SpaceInvader has completed a radical refurb of the Wimbledon HQ of Domestic & General - a major transformation that came about through the agile and WFH (working from home) revolution leading up to and resulting from the pandemic.
The workplace remodeling began very much from the ground up, with in-depth conversations with the internal team about how they might want to work in the future. CBRE, who manages the space for Domestic & General, subsequently brought in the SpaceInvader team to interpret the wealth of employee data that had been generated to envisage and space-plan a new workplace interior within the existing building.
"In fact, the client team gave us the most brilliant brief, asking us to demonstrate 'the art of the possible,'" commented Sarah Dabbs, Associate at SpaceInvader. "Not only that, but the form of the building - full of curves and soft shapes - was a perfect starting canvas for a scheme that promised to embody real imagination and possibility."
As the programming was very tight, the creative process took place at unusual speed, with a highly-experienced core team at SpaceInvader working hard to design a new interior signaling a complete change of culture for Domestic & General, with the company moving from a fairly rigid traditional office set-up to not only agile and flexible working with fewer desk spaces, but also away from a white interior towards a bold and colorful hospitality sensibility, featuring new tones, textures, and materials.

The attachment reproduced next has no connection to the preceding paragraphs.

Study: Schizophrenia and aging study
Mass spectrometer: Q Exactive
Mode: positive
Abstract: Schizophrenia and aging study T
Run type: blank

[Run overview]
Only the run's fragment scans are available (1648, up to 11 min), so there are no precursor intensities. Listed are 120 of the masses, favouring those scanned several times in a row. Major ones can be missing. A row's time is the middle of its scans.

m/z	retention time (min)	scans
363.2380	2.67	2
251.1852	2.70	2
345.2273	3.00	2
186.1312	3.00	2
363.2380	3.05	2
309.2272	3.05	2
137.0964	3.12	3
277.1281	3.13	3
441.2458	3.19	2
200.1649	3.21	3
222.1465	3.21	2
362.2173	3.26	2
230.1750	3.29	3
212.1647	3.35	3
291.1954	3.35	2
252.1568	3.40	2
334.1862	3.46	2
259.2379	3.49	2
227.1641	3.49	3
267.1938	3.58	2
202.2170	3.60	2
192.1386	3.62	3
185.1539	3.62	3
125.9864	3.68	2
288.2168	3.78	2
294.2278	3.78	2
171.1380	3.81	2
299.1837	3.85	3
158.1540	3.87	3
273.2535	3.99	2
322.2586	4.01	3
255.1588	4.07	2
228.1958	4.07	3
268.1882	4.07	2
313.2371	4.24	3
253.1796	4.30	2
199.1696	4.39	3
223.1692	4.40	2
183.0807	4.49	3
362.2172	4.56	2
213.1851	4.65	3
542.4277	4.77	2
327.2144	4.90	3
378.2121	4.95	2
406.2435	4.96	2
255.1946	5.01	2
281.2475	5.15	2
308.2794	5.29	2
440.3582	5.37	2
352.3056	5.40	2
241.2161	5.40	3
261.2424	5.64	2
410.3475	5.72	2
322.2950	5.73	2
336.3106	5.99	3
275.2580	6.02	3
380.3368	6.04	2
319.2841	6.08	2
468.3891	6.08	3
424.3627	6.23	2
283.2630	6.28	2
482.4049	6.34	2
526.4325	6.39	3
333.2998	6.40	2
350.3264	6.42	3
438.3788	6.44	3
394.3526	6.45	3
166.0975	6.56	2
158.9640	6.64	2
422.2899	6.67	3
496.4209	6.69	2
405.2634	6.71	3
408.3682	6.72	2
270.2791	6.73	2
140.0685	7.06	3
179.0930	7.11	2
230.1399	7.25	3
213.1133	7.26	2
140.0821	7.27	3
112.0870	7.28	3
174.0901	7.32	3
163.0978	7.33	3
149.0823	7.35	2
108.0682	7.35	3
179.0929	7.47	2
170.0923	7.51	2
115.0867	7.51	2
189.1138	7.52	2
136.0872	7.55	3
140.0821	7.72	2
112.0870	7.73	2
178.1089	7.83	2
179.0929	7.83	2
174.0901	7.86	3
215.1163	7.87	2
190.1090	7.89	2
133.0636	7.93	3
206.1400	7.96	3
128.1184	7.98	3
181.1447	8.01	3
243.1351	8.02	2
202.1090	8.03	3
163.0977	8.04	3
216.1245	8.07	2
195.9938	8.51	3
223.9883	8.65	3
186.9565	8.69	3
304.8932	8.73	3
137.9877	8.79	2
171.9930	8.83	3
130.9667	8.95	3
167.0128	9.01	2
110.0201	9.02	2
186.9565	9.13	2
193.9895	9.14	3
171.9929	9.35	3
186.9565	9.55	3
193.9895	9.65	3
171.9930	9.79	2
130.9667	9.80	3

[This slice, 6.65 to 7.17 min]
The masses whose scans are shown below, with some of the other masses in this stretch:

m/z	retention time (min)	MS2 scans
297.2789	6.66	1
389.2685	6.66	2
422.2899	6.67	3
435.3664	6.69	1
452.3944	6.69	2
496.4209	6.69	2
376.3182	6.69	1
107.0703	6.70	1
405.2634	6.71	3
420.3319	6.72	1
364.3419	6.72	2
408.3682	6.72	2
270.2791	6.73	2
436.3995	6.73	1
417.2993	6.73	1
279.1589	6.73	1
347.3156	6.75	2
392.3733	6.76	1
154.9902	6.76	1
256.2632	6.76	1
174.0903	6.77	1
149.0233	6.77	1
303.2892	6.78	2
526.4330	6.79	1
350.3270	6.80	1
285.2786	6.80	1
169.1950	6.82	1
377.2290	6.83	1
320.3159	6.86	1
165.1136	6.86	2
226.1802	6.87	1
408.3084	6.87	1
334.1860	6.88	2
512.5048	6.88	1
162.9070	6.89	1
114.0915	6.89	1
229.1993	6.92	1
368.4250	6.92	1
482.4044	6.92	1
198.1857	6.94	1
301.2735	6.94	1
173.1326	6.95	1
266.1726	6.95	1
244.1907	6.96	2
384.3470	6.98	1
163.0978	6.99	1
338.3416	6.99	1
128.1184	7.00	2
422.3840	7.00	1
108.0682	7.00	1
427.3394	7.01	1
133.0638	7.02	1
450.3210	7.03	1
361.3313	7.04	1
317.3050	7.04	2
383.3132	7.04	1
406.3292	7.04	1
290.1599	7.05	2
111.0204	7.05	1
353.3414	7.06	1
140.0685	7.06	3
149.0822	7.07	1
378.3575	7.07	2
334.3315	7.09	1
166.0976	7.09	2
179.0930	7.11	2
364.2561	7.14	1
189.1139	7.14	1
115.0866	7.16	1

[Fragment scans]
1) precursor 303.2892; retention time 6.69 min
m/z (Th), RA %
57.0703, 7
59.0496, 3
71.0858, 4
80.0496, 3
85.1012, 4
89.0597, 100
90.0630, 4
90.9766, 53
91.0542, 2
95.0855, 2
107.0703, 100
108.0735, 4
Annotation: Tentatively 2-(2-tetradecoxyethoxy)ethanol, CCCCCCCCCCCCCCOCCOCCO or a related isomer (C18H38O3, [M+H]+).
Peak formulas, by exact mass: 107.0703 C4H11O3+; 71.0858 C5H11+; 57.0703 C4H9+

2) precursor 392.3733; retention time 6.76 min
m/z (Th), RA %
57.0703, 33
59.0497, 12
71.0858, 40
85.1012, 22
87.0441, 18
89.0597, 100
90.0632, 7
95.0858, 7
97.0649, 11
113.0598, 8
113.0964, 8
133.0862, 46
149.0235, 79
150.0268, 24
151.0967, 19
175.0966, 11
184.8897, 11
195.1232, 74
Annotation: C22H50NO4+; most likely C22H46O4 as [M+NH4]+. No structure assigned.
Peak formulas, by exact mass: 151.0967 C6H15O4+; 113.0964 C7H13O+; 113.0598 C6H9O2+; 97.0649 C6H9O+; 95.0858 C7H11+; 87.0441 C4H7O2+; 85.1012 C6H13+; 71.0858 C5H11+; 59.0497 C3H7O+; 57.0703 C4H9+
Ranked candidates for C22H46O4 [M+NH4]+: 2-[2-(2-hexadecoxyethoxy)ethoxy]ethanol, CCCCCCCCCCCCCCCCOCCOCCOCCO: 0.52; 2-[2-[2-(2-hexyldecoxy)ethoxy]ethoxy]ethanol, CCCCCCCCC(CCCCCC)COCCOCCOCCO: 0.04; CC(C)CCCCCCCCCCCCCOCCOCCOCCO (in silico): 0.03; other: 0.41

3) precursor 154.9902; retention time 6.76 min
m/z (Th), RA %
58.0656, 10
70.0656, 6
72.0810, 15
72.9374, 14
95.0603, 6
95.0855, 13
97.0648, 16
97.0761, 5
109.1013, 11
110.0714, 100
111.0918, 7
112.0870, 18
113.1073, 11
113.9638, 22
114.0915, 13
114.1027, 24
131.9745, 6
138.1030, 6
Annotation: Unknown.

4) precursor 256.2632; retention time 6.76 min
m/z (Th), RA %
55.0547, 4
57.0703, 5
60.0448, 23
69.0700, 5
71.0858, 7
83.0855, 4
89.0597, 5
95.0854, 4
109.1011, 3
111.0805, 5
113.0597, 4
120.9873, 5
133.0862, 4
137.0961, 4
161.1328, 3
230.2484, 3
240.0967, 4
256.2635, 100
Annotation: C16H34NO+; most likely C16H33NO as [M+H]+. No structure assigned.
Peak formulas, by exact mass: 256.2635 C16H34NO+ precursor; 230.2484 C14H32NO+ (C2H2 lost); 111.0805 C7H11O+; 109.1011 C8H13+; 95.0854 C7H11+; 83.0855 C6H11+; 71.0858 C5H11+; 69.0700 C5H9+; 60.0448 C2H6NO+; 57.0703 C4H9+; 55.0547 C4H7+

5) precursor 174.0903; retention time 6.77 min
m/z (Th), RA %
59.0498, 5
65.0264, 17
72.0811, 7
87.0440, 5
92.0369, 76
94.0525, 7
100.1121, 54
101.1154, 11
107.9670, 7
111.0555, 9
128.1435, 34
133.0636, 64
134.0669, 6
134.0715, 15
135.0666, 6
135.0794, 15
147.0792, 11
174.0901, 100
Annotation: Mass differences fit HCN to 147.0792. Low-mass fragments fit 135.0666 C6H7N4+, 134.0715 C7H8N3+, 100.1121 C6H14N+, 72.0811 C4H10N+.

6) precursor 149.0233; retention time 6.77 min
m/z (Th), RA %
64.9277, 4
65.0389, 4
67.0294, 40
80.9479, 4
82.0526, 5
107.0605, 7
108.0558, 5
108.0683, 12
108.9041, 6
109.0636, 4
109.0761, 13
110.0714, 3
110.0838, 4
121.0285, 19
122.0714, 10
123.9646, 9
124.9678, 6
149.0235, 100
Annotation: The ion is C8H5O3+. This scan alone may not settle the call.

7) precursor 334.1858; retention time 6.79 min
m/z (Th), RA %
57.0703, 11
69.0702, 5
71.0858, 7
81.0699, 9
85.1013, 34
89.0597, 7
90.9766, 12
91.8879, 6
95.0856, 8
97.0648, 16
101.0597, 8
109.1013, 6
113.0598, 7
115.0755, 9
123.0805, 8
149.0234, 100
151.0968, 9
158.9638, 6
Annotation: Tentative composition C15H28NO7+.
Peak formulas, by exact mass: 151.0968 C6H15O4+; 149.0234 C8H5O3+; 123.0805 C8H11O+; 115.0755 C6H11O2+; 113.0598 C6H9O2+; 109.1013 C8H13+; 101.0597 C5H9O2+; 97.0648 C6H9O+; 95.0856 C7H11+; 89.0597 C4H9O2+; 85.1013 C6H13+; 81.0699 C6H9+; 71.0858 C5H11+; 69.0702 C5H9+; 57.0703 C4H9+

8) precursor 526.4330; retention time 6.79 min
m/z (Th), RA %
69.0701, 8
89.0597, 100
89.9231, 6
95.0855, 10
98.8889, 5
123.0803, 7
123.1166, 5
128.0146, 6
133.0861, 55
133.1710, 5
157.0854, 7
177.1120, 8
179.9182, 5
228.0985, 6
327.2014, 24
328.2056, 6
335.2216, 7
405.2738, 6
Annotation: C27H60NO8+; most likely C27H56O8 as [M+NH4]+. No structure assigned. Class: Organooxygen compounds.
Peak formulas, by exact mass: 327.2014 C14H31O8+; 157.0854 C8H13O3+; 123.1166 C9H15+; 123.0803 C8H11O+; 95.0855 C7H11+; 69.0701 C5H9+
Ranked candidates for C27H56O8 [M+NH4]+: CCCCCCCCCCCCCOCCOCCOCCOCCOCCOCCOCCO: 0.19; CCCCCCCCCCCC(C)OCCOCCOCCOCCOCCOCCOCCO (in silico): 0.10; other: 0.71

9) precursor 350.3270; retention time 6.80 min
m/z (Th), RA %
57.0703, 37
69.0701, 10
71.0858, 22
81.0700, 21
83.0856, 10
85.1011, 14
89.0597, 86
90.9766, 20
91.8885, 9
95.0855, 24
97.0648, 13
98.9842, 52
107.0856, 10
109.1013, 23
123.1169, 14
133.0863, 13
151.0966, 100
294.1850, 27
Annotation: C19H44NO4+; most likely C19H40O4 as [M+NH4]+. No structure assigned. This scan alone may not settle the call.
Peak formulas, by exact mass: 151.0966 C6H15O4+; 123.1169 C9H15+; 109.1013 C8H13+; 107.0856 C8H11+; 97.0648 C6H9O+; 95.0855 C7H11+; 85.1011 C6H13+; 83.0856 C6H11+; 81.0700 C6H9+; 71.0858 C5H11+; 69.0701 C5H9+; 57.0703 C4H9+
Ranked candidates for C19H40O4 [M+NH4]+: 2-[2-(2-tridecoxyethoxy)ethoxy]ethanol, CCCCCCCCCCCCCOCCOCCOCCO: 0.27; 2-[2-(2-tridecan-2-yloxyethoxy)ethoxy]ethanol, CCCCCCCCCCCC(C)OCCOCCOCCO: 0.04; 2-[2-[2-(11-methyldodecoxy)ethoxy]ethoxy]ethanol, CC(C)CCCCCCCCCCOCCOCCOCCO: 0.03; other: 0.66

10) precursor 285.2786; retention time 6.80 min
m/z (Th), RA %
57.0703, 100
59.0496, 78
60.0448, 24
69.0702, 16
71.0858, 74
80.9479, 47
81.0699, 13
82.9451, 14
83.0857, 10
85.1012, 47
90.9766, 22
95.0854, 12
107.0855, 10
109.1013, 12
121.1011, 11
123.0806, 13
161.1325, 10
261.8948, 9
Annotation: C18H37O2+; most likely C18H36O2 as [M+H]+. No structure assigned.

"Both Domestic & General and CBRE were exceptionally brave and decisive on this project," John Williams, Founder of SpaceInvader added. "They embraced the moment and the whole vision, just as proposed."
The brief to SpaceInvader was to adapt and refurbish the workplace to support a new hybrid working approach, with team members spending 2-3 days per week in the office post-pandemic and the rest of the week either WFH or remote-working. There was a strong HR focus in the brief, with the new scheme helping retain existing staff, who would feel well-supported - and be equally attractive to new, potential candidates.